And without that, what would be the authority for us saying that our application of Franks in Cuevas, which dealt only with a federal issue, now establishes Georgia constitutional law? It is the Georgia Supreme Court, and not this court, which must construe our state constitution. Ga. Const. of 1983, Art. VI, Sec. VI, Par. II (1). If the Georgia Supreme Court's order of transfer in this case means to adopt all standing constructions of the U. S. Constitution by the U. S. Supreme Court as the meaning of Georgia's search and seizure provision, it did not say so. But having transferred the case back to this court on the basis of Stephens, and the issue being whether the state constitution's search and seizure provision is to be construed identically with Franks, we are compelled to say that it has been so construed by implication. The authority is the transfer order sub silentio, not Cuevas. Thus we are to apply the Franks test to the claim made under the state constitution, which of course yields the same conclusion arrived at in Division 1.
What is puzzling is that the Georgia Supreme Court chose this incidental method to clarify its Stephens decision. There is nothing in Stephens to indicate that it is a dual federal/state constitutional claim and decision. Nowhere is the state constitution mentioned in the majority opinion.
Only the dissent footnotes the notion that the Court "is free, under the Georgia Constitution, to reject the `rule' of Illinois v. Gates and retain the Aguilar-Spinelli framework for reviewing hearsay affidavits offered to support the issuance of search warrants." Stephens, supra at 187. The footnote bolsters the view that the opinion deals only with a federal constitutional claim. This view is amplified by the case cited in the footnote, a case in which only a Fourth Amendment claim was at issue and the dissent similarly pointed out that even if there was no Fourth Amendment violation, "this court is free, under the Georgia Constitution, to provide for greater protection of individual rights than under federal law." LoGiudice v. State, 251 Ga. 711, 715 n. 6 (309 SE2d 355) (1983). It could not be reached in that case, apparently, because it was not raised.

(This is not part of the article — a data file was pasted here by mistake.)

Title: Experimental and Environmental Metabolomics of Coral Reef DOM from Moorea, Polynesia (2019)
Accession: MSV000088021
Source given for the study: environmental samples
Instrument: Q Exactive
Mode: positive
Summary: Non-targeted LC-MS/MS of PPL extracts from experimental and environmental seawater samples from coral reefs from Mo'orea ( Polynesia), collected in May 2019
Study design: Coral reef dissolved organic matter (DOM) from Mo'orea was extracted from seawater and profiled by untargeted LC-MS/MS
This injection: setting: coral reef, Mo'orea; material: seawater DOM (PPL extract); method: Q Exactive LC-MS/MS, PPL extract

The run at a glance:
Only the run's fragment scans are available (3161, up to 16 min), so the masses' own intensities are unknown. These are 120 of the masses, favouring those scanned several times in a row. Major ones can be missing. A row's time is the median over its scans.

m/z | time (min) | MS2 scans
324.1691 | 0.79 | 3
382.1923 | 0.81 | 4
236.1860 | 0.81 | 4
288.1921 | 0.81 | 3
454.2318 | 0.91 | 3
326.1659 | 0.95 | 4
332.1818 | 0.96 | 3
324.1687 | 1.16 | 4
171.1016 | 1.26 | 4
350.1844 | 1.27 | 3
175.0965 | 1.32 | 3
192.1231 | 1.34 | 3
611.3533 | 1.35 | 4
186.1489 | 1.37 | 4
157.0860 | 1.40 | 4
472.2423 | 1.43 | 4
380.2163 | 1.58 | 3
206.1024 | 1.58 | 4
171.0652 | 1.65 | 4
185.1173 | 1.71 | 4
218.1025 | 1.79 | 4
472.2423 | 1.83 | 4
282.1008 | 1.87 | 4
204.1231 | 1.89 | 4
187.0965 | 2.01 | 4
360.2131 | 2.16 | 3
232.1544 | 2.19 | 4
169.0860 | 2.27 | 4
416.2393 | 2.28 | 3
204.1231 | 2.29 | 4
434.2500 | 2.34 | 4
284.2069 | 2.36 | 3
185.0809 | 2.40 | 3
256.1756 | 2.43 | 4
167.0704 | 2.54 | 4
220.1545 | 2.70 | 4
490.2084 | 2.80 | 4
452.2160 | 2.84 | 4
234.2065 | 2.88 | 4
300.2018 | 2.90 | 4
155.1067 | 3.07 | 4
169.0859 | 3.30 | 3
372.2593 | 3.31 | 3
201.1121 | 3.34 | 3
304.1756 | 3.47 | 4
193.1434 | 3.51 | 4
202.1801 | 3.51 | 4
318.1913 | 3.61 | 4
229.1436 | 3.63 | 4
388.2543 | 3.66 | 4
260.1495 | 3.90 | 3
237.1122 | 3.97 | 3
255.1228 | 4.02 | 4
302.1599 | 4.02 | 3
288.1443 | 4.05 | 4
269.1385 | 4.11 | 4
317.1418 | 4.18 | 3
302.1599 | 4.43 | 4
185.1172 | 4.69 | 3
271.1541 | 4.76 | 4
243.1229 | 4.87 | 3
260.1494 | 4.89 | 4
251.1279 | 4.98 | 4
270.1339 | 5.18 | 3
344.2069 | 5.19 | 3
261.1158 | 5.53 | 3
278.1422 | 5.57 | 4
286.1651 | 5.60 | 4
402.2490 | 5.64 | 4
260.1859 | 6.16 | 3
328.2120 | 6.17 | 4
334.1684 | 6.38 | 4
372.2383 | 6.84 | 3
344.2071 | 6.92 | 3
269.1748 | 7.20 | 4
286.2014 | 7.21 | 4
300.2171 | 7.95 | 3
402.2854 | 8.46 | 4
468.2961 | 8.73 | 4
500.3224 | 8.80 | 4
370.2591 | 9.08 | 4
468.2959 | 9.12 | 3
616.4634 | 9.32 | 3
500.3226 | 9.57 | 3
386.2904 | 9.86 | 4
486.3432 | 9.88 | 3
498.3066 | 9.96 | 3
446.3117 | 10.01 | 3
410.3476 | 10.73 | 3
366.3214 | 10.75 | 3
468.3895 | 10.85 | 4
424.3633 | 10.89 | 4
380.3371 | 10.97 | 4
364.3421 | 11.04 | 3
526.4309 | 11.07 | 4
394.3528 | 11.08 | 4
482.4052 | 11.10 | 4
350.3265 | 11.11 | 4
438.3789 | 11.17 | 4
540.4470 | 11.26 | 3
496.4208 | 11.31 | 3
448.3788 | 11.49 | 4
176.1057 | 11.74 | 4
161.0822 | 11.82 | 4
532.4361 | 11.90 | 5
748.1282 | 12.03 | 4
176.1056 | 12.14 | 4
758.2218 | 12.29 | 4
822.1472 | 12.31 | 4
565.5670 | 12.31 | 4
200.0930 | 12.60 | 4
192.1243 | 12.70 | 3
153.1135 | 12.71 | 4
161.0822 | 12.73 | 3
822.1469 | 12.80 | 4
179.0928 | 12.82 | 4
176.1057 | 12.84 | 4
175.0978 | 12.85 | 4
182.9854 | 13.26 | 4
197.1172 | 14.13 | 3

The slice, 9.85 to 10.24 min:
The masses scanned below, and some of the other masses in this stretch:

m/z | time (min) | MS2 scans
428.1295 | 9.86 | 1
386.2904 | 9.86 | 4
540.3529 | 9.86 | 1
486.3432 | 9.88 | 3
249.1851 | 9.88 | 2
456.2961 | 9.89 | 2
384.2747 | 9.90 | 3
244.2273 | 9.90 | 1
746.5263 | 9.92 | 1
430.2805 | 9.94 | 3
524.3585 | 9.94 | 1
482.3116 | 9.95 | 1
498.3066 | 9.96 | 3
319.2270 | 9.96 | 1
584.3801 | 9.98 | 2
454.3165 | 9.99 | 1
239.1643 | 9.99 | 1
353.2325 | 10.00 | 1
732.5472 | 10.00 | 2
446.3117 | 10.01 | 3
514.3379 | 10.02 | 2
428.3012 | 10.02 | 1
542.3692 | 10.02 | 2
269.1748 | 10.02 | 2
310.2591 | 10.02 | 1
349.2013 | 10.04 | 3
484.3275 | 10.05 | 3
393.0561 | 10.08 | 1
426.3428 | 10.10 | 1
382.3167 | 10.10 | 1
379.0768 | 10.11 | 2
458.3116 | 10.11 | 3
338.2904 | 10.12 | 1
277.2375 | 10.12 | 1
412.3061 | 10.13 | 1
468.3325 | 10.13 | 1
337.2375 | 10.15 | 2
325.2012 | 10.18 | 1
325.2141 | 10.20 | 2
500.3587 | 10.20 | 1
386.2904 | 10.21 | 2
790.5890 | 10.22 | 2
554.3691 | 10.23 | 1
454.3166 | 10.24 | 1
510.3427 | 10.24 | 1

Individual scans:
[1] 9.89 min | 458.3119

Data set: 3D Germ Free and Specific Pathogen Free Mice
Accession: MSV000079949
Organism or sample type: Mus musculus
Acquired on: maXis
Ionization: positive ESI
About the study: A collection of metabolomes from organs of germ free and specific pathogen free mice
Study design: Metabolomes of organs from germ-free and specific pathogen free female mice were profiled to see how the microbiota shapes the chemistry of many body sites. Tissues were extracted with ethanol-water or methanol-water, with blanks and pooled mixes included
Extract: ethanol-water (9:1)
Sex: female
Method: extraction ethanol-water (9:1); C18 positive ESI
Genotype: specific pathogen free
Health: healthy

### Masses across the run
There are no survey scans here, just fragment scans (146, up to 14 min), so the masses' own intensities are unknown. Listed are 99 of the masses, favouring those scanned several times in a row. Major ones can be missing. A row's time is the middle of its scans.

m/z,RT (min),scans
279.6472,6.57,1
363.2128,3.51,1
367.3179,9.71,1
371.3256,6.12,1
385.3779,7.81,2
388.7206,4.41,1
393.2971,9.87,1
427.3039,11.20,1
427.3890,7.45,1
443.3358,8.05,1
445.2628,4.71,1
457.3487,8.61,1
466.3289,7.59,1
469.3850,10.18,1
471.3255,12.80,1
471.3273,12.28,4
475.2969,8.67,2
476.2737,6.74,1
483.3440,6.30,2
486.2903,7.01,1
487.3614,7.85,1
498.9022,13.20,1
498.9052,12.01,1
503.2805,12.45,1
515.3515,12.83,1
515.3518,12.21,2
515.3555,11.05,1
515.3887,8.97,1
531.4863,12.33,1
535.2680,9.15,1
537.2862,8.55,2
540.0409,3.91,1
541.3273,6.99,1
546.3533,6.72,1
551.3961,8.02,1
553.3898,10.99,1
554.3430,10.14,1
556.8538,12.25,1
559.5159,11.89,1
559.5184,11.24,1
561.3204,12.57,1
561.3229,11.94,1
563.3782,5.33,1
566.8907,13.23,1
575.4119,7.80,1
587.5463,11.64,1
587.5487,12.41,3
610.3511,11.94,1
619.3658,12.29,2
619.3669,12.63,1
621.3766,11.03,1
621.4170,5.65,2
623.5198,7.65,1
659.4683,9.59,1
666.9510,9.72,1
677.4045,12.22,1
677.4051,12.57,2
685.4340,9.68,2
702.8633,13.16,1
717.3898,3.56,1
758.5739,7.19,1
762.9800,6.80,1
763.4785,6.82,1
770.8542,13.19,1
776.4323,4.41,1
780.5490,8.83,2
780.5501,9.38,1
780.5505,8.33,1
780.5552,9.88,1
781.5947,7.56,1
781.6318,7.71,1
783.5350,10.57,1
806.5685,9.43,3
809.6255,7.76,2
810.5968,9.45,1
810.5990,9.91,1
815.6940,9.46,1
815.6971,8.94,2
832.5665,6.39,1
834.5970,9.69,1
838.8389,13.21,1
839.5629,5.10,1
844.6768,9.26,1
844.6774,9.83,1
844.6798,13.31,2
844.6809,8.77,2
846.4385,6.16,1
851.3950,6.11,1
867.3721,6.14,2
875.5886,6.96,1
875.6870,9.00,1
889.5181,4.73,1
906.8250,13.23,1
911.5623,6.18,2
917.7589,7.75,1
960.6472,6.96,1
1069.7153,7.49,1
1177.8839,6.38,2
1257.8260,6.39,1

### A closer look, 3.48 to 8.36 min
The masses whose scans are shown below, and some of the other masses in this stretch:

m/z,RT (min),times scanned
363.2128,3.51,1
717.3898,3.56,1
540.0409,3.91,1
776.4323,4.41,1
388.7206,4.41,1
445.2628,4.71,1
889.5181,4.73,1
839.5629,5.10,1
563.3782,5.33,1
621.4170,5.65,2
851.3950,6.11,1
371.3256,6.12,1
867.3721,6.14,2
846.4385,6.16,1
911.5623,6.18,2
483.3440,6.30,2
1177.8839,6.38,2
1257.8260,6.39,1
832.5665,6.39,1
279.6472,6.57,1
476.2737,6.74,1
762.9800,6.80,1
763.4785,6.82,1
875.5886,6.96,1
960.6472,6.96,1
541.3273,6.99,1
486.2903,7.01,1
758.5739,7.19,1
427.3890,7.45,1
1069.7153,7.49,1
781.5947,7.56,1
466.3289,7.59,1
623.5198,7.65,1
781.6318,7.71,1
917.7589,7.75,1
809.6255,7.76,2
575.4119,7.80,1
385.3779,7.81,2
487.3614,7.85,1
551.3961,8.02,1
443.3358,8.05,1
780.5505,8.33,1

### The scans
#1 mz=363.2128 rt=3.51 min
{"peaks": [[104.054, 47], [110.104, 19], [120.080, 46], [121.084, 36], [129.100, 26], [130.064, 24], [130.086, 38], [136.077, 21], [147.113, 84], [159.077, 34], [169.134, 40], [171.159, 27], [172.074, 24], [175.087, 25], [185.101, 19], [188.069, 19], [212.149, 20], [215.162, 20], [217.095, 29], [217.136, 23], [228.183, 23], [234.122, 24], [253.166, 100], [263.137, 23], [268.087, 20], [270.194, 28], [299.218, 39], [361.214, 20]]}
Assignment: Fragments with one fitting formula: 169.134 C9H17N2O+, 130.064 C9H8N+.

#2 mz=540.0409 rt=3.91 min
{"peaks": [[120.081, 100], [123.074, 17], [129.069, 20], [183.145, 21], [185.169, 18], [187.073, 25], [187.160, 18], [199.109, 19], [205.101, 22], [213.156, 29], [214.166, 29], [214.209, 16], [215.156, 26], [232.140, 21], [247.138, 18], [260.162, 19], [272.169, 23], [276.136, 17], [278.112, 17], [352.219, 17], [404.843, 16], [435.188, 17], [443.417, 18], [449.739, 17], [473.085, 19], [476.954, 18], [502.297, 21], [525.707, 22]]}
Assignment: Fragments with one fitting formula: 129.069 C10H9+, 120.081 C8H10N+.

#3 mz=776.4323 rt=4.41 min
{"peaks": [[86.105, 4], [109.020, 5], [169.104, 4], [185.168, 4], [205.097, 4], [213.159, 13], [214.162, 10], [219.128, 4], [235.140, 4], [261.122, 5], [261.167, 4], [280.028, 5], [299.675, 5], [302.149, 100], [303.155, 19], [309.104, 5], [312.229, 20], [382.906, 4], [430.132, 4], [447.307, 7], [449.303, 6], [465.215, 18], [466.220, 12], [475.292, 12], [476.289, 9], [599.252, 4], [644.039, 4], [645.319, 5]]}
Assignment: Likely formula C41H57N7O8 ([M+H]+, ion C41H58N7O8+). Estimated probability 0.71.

An examination of the cases, including the state cases, cited in the Stephens opinion also reveals a federal constitutional context. Johnson v. State, 111 Ga. App. 298, 303 (141 SE2d 574) (1965), and Peters v. State, 114 Ga. App. 595, 596 (152 SE2d 647) (1966), clearly are applications only of federal Fourth Amendment requirements on the issue. They do not deal with the state constitution. Coleman v. *137 Allen, 79 Ga. 637, 640 (1) (5 SE 204) (1887) is a peculiar case to cite for the meaning of the search and seizure clause in either event because it dealt with the charge of the court on the element of a want of probable cause in a tort case of malicious prosecution. It did not focus on the meaning of probable cause for a search warrant as contemplated by either constitution.
Although the Court in Strauss v. Stynchcombe, 224 Ga. 859, 865 (165 SE2d 302) (1968) recognized that the appellant had raised both the federal and state constitutions, the Court examined only the federal authorities and, based on them, concluded that there was no violation of defendant's "constitutional rights." Id. at 863 and 867.
The only clue suggesting that Stephens construes the state constitution is the two-paragraph conclusion. The Court states that it "adopts" the rule of Illinois v. Gates. As to the federal constitution, the Court would not have the option of adopting or not adopting the rule prescribed by the U. S. Supreme Court, as the latter is the ultimate authority on that document. Our courts are bound to follow it. Mason & Dixon Lines v. Odom, 193 Ga. 471, 475-476 (2) (18 SE2d 841) (1942). The state Supreme Court could, of course, choose to adopt the federal test fashioned for the federal constitution as and for the meaning to be given to Georgia's Constitution. If that is what was done in Stephens, it is not clear.